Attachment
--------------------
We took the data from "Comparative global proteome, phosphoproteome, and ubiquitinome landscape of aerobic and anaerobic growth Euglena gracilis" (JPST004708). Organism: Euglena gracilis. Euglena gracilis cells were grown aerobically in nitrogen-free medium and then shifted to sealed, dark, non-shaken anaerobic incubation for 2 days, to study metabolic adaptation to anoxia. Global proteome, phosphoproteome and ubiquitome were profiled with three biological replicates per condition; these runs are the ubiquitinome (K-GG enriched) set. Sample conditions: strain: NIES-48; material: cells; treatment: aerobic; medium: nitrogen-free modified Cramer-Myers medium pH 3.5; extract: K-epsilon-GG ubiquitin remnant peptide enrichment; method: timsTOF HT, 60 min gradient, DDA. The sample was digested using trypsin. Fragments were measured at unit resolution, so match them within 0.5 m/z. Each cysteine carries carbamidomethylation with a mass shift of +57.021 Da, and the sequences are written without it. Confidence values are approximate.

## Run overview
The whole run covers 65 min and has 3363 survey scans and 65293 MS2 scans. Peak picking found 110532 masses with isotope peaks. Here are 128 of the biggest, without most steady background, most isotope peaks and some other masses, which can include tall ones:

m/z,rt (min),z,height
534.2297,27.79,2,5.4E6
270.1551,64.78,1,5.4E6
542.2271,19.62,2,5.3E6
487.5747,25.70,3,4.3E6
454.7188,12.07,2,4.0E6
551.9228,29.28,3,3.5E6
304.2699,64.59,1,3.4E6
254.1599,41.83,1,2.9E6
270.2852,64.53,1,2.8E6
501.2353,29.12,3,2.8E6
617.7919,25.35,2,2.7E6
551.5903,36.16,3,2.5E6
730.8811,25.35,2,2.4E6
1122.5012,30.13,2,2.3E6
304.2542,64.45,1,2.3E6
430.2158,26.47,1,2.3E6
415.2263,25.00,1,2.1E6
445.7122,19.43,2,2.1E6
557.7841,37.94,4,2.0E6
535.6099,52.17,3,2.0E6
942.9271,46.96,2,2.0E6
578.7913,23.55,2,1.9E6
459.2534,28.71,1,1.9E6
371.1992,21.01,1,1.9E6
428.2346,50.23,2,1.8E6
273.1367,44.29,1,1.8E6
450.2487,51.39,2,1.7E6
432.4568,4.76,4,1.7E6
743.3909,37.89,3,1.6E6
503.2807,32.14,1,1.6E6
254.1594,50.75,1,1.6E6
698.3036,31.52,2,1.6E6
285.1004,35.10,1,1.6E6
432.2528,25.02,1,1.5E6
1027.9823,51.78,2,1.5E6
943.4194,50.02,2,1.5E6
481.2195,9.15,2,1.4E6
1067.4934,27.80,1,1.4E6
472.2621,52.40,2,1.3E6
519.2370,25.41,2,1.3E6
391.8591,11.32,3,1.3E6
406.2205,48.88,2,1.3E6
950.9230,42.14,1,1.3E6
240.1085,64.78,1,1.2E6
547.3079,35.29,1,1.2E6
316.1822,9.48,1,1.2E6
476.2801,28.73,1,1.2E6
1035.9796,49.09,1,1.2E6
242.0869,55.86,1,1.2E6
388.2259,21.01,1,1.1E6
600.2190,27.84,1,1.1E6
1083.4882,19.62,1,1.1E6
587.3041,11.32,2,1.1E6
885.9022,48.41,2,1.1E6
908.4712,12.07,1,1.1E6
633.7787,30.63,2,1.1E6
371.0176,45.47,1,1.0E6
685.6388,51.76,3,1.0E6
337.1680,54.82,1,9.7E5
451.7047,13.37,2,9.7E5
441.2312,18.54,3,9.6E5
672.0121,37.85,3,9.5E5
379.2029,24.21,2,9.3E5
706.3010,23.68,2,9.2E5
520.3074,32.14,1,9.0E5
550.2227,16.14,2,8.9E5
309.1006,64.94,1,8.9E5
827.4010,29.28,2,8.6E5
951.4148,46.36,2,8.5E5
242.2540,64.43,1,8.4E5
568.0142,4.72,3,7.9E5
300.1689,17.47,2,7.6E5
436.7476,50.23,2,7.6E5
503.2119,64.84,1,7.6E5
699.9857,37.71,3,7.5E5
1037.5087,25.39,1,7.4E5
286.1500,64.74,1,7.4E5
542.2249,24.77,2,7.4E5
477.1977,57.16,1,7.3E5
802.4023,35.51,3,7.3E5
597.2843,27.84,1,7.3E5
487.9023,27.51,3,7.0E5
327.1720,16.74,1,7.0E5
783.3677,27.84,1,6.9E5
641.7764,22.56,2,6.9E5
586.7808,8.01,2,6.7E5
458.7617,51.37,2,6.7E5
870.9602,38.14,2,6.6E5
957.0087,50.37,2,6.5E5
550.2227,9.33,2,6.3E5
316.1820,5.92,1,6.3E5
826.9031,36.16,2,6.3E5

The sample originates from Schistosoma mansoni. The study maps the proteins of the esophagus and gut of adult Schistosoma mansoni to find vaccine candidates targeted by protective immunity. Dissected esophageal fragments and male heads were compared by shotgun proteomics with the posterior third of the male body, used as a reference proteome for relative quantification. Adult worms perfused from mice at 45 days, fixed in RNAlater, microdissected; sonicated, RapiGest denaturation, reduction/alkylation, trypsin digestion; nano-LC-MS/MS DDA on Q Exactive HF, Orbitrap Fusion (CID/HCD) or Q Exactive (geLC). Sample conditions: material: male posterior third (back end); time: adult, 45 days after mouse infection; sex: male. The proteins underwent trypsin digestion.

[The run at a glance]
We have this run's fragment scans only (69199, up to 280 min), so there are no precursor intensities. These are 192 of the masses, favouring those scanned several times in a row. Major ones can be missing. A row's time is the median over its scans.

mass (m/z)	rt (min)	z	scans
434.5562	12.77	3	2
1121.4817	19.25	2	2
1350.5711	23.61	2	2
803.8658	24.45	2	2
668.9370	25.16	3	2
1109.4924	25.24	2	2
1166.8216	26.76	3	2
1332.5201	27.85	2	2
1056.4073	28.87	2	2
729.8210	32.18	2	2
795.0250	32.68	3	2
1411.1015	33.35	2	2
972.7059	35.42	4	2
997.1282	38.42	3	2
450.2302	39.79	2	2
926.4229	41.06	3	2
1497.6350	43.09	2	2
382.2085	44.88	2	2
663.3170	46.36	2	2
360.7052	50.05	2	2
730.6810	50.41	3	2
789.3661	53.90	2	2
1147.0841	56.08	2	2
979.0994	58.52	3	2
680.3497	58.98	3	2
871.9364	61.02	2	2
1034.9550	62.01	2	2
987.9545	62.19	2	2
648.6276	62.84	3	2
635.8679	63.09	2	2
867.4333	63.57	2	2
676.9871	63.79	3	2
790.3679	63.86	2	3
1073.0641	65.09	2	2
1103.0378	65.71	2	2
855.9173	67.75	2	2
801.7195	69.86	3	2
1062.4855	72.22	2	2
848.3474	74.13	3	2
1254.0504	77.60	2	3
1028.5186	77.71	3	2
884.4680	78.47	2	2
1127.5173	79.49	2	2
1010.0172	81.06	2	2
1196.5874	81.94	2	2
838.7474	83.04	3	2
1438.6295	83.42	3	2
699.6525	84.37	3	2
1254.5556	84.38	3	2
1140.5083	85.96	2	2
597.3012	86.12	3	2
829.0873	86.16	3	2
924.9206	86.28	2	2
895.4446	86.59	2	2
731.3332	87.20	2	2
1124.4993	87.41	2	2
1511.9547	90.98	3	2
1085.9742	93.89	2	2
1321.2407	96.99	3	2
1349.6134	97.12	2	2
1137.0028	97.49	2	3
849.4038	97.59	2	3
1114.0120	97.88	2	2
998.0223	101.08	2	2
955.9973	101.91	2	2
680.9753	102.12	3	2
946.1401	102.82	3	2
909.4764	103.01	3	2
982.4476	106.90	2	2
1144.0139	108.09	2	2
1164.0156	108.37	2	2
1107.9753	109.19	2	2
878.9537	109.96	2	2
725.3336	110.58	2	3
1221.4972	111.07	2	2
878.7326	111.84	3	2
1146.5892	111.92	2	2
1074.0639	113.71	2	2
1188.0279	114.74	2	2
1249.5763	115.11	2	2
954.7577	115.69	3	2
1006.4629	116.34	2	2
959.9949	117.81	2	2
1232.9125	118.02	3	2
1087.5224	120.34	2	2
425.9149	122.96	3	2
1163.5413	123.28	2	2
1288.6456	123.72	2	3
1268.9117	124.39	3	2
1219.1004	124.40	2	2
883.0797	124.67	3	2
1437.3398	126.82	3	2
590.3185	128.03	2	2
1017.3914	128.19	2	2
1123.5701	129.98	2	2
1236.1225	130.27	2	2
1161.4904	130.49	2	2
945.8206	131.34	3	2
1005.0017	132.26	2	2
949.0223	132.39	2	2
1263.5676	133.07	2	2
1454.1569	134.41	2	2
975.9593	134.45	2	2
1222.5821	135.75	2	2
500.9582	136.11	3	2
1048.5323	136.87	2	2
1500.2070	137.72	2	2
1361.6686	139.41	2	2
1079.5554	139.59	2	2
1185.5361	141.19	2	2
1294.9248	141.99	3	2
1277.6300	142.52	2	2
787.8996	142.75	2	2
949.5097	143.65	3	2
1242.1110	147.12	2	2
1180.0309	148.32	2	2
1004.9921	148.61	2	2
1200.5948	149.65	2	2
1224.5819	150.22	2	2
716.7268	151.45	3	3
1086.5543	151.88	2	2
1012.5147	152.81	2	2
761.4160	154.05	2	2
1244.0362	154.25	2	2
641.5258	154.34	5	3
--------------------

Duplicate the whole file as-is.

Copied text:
We took the data from "Comparative global proteome, phosphoproteome, and ubiquitinome landscape of aerobic and anaerobic growth Euglena gracilis" (JPST004708). Organism: Euglena gracilis. Euglena gracilis cells were grown aerobically in nitrogen-free medium and then shifted to sealed, dark, non-shaken anaerobic incubation for 2 days, to study metabolic adaptation to anoxia. Global proteome, phosphoproteome and ubiquitome were profiled with three biological replicates per condition; these runs are the ubiquitinome (K-GG enriched) set. Sample conditions: strain: NIES-48; material: cells; treatment: aerobic; medium: nitrogen-free modified Cramer-Myers medium pH 3.5; extract: K-epsilon-GG ubiquitin remnant peptide enrichment; method: timsTOF HT, 60 min gradient, DDA. The sample was digested using trypsin. Fragments were measured at unit resolution, so match them within 0.5 m/z. Each cysteine carries carbamidomethylation with a mass shift of +57.021 Da, and the sequences are written without it. Confidence values are approximate.

## Run overview
The whole run covers 65 min and has 3363 survey scans and 65293 MS2 scans. Peak picking found 110532 masses with isotope peaks. Here are 128 of the biggest, without most steady background, most isotope peaks and some other masses, which can include tall ones:

m/z,rt (min),z,height
534.2297,27.79,2,5.4E6
270.1551,64.78,1,5.4E6
542.2271,19.62,2,5.3E6
487.5747,25.70,3,4.3E6
454.7188,12.07,2,4.0E6
551.9228,29.28,3,3.5E6
304.2699,64.59,1,3.4E6
254.1599,41.83,1,2.9E6
270.2852,64.53,1,2.8E6
501.2353,29.12,3,2.8E6
617.7919,25.35,2,2.7E6
551.5903,36.16,3,2.5E6
730.8811,25.35,2,2.4E6
1122.5012,30.13,2,2.3E6
304.2542,64.45,1,2.3E6
430.2158,26.47,1,2.3E6
415.2263,25.00,1,2.1E6
445.7122,19.43,2,2.1E6
557.7841,37.94,4,2.0E6
535.6099,52.17,3,2.0E6
942.9271,46.96,2,2.0E6
578.7913,23.55,2,1.9E6
459.2534,28.71,1,1.9E6
371.1992,21.01,1,1.9E6
428.2346,50.23,2,1.8E6
273.1367,44.29,1,1.8E6
450.2487,51.39,2,1.7E6
432.4568,4.76,4,1.7E6
743.3909,37.89,3,1.6E6
503.2807,32.14,1,1.6E6
254.1594,50.75,1,1.6E6
698.3036,31.52,2,1.6E6
285.1004,35.10,1,1.6E6
432.2528,25.02,1,1.5E6
1027.9823,51.78,2,1.5E6
943.4194,50.02,2,1.5E6
481.2195,9.15,2,1.4E6
1067.4934,27.80,1,1.4E6
472.2621,52.40,2,1.3E6
519.2370,25.41,2,1.3E6
391.8591,11.32,3,1.3E6
406.2205,48.88,2,1.3E6
950.9230,42.14,1,1.3E6
240.1085,64.78,1,1.2E6
547.3079,35.29,1,1.2E6
316.1822,9.48,1,1.2E6
476.2801,28.73,1,1.2E6
1035.9796,49.09,1,1.2E6
242.0869,55.86,1,1.2E6
388.2259,21.01,1,1.1E6
600.2190,27.84,1,1.1E6
1083.4882,19.62,1,1.1E6
587.3041,11.32,2,1.1E6
885.9022,48.41,2,1.1E6
908.4712,12.07,1,1.1E6
633.7787,30.63,2,1.1E6
371.0176,45.47,1,1.0E6
685.6388,51.76,3,1.0E6
337.1680,54.82,1,9.7E5
451.7047,13.37,2,9.7E5
441.2312,18.54,3,9.6E5
672.0121,37.85,3,9.5E5
379.2029,24.21,2,9.3E5
706.3010,23.68,2,9.2E5
520.3074,32.14,1,9.0E5
550.2227,16.14,2,8.9E5
309.1006,64.94,1,8.9E5
827.4010,29.28,2,8.6E5
951.4148,46.36,2,8.5E5
242.2540,64.43,1,8.4E5
568.0142,4.72,3,7.9E5
300.1689,17.47,2,7.6E5
436.7476,50.23,2,7.6E5
503.2119,64.84,1,7.6E5
699.9857,37.71,3,7.5E5
1037.5087,25.39,1,7.4E5
286.1500,64.74,1,7.4E5
542.2249,24.77,2,7.4E5
477.1977,57.16,1,7.3E5
802.4023,35.51,3,7.3E5
597.2843,27.84,1,7.3E5
487.9023,27.51,3,7.0E5
327.1720,16.74,1,7.0E5
783.3677,27.84,1,6.9E5
641.7764,22.56,2,6.9E5
586.7808,8.01,2,6.7E5
458.7617,51.37,2,6.7E5
870.9602,38.14,2,6.6E5
957.0087,50.37,2,6.5E5
550.2227,9.33,2,6.3E5
316.1820,5.92,1,6.3E5
826.9031,36.16,2,6.3E5

The sample originates from Schistosoma mansoni. The study maps the proteins of the esophagus and gut of adult Schistosoma mansoni to find vaccine candidates targeted by protective immunity. Dissected esophageal fragments and male heads were compared by shotgun proteomics with the posterior third of the male body, used as a reference proteome for relative quantification. Adult worms perfused from mice at 45 days, fixed in RNAlater, microdissected; sonicated, RapiGest denaturation, reduction/alkylation, trypsin digestion; nano-LC-MS/MS DDA on Q Exactive HF, Orbitrap Fusion (CID/HCD) or Q Exactive (geLC). Sample conditions: material: male posterior third (back end); time: adult, 45 days after mouse infection; sex: male. The proteins underwent trypsin digestion.

[The run at a glance]
We have this run's fragment scans only (69199, up to 280 min), so there are no precursor intensities. These are 192 of the masses, favouring those scanned several times in a row. Major ones can be missing. A row's time is the median over its scans.

mass (m/z)	rt (min)	z	scans
434.5562	12.77	3	2
1121.4817	19.25	2	2
1350.5711	23.61	2	2
803.8658	24.45	2	2
668.9370	25.16	3	2
1109.4924	25.24	2	2
1166.8216	26.76	3	2
1332.5201	27.85	2	2
1056.4073	28.87	2	2
729.8210	32.18	2	2
795.0250	32.68	3	2
1411.1015	33.35	2	2
972.7059	35.42	4	2
997.1282	38.42	3	2
450.2302	39.79	2	2
926.4229	41.06	3	2
1497.6350	43.09	2	2
382.2085	44.88	2	2
663.3170	46.36	2	2
360.7052	50.05	2	2
730.6810	50.41	3	2
789.3661	53.90	2	2
1147.0841	56.08	2	2
979.0994	58.52	3	2
680.3497	58.98	3	2
871.9364	61.02	2	2
1034.9550	62.01	2	2
987.9545	62.19	2	2
648.6276	62.84	3	2
635.8679	63.09	2	2
867.4333	63.57	2	2
676.9871	63.79	3	2
790.3679	63.86	2	3
1073.0641	65.09	2	2
1103.0378	65.71	2	2
855.9173	67.75	2	2
801.7195	69.86	3	2
1062.4855	72.22	2	2
848.3474	74.13	3	2
1254.0504	77.60	2	3
1028.5186	77.71	3	2
884.4680	78.47	2	2
1127.5173	79.49	2	2
1010.0172	81.06	2	2
1196.5874	81.94	2	2
838.7474	83.04	3	2
1438.6295	83.42	3	2
699.6525	84.37	3	2
1254.5556	84.38	3	2
1140.5083	85.96	2	2
597.3012	86.12	3	2
829.0873	86.16	3	2
924.9206	86.28	2	2
895.4446	86.59	2	2
731.3332	87.20	2	2
1124.4993	87.41	2	2
1511.9547	90.98	3	2
1085.9742	93.89	2	2
1321.2407	96.99	3	2
1349.6134	97.12	2	2
1137.0028	97.49	2	3
849.4038	97.59	2	3
1114.0120	97.88	2	2
998.0223	101.08	2	2
955.9973	101.91	2	2
680.9753	102.12	3	2
946.1401	102.82	3	2
909.4764	103.01	3	2
982.4476	106.90	2	2
1144.0139	108.09	2	2
1164.0156	108.37	2	2
1107.9753	109.19	2	2
878.9537	109.96	2	2
725.3336	110.58	2	3
1221.4972	111.07	2	2
878.7326	111.84	3	2
1146.5892	111.92	2	2
1074.0639	113.71	2	2
1188.0279	114.74	2	2
1249.5763	115.11	2	2
954.7577	115.69	3	2
1006.4629	116.34	2	2
959.9949	117.81	2	2
1232.9125	118.02	3	2
1087.5224	120.34	2	2
425.9149	122.96	3	2
1163.5413	123.28	2	2
1288.6456	123.72	2	3
1268.9117	124.39	3	2
1219.1004	124.40	2	2
883.0797	124.67	3	2
1437.3398	126.82	3	2
590.3185	128.03	2	2
1017.3914	128.19	2	2
1123.5701	129.98	2	2
1236.1225	130.27	2	2
1161.4904	130.49	2	2
945.8206	131.34	3	2
1005.0017	132.26	2	2
949.0223	132.39	2	2
1263.5676	133.07	2	2
1454.1569	134.41	2	2
975.9593	134.45	2	2
1222.5821	135.75	2	2
500.9582	136.11	3	2
1048.5323	136.87	2	2
1500.2070	137.72	2	2
1361.6686	139.41	2	2
1079.5554	139.59	2	2
1185.5361	141.19	2	2
1294.9248	141.99	3	2
1277.6300	142.52	2	2
787.8996	142.75	2	2
949.5097	143.65	3	2
1242.1110	147.12	2	2
1180.0309	148.32	2	2
1004.9921	148.61	2	2
1200.5948	149.65	2	2
1224.5819	150.22	2	2
716.7268	151.45	3	3
1086.5543	151.88	2	2
1012.5147	152.81	2	2
761.4160	154.05	2	2
1244.0362	154.25	2	2
641.5258	154.34	5	3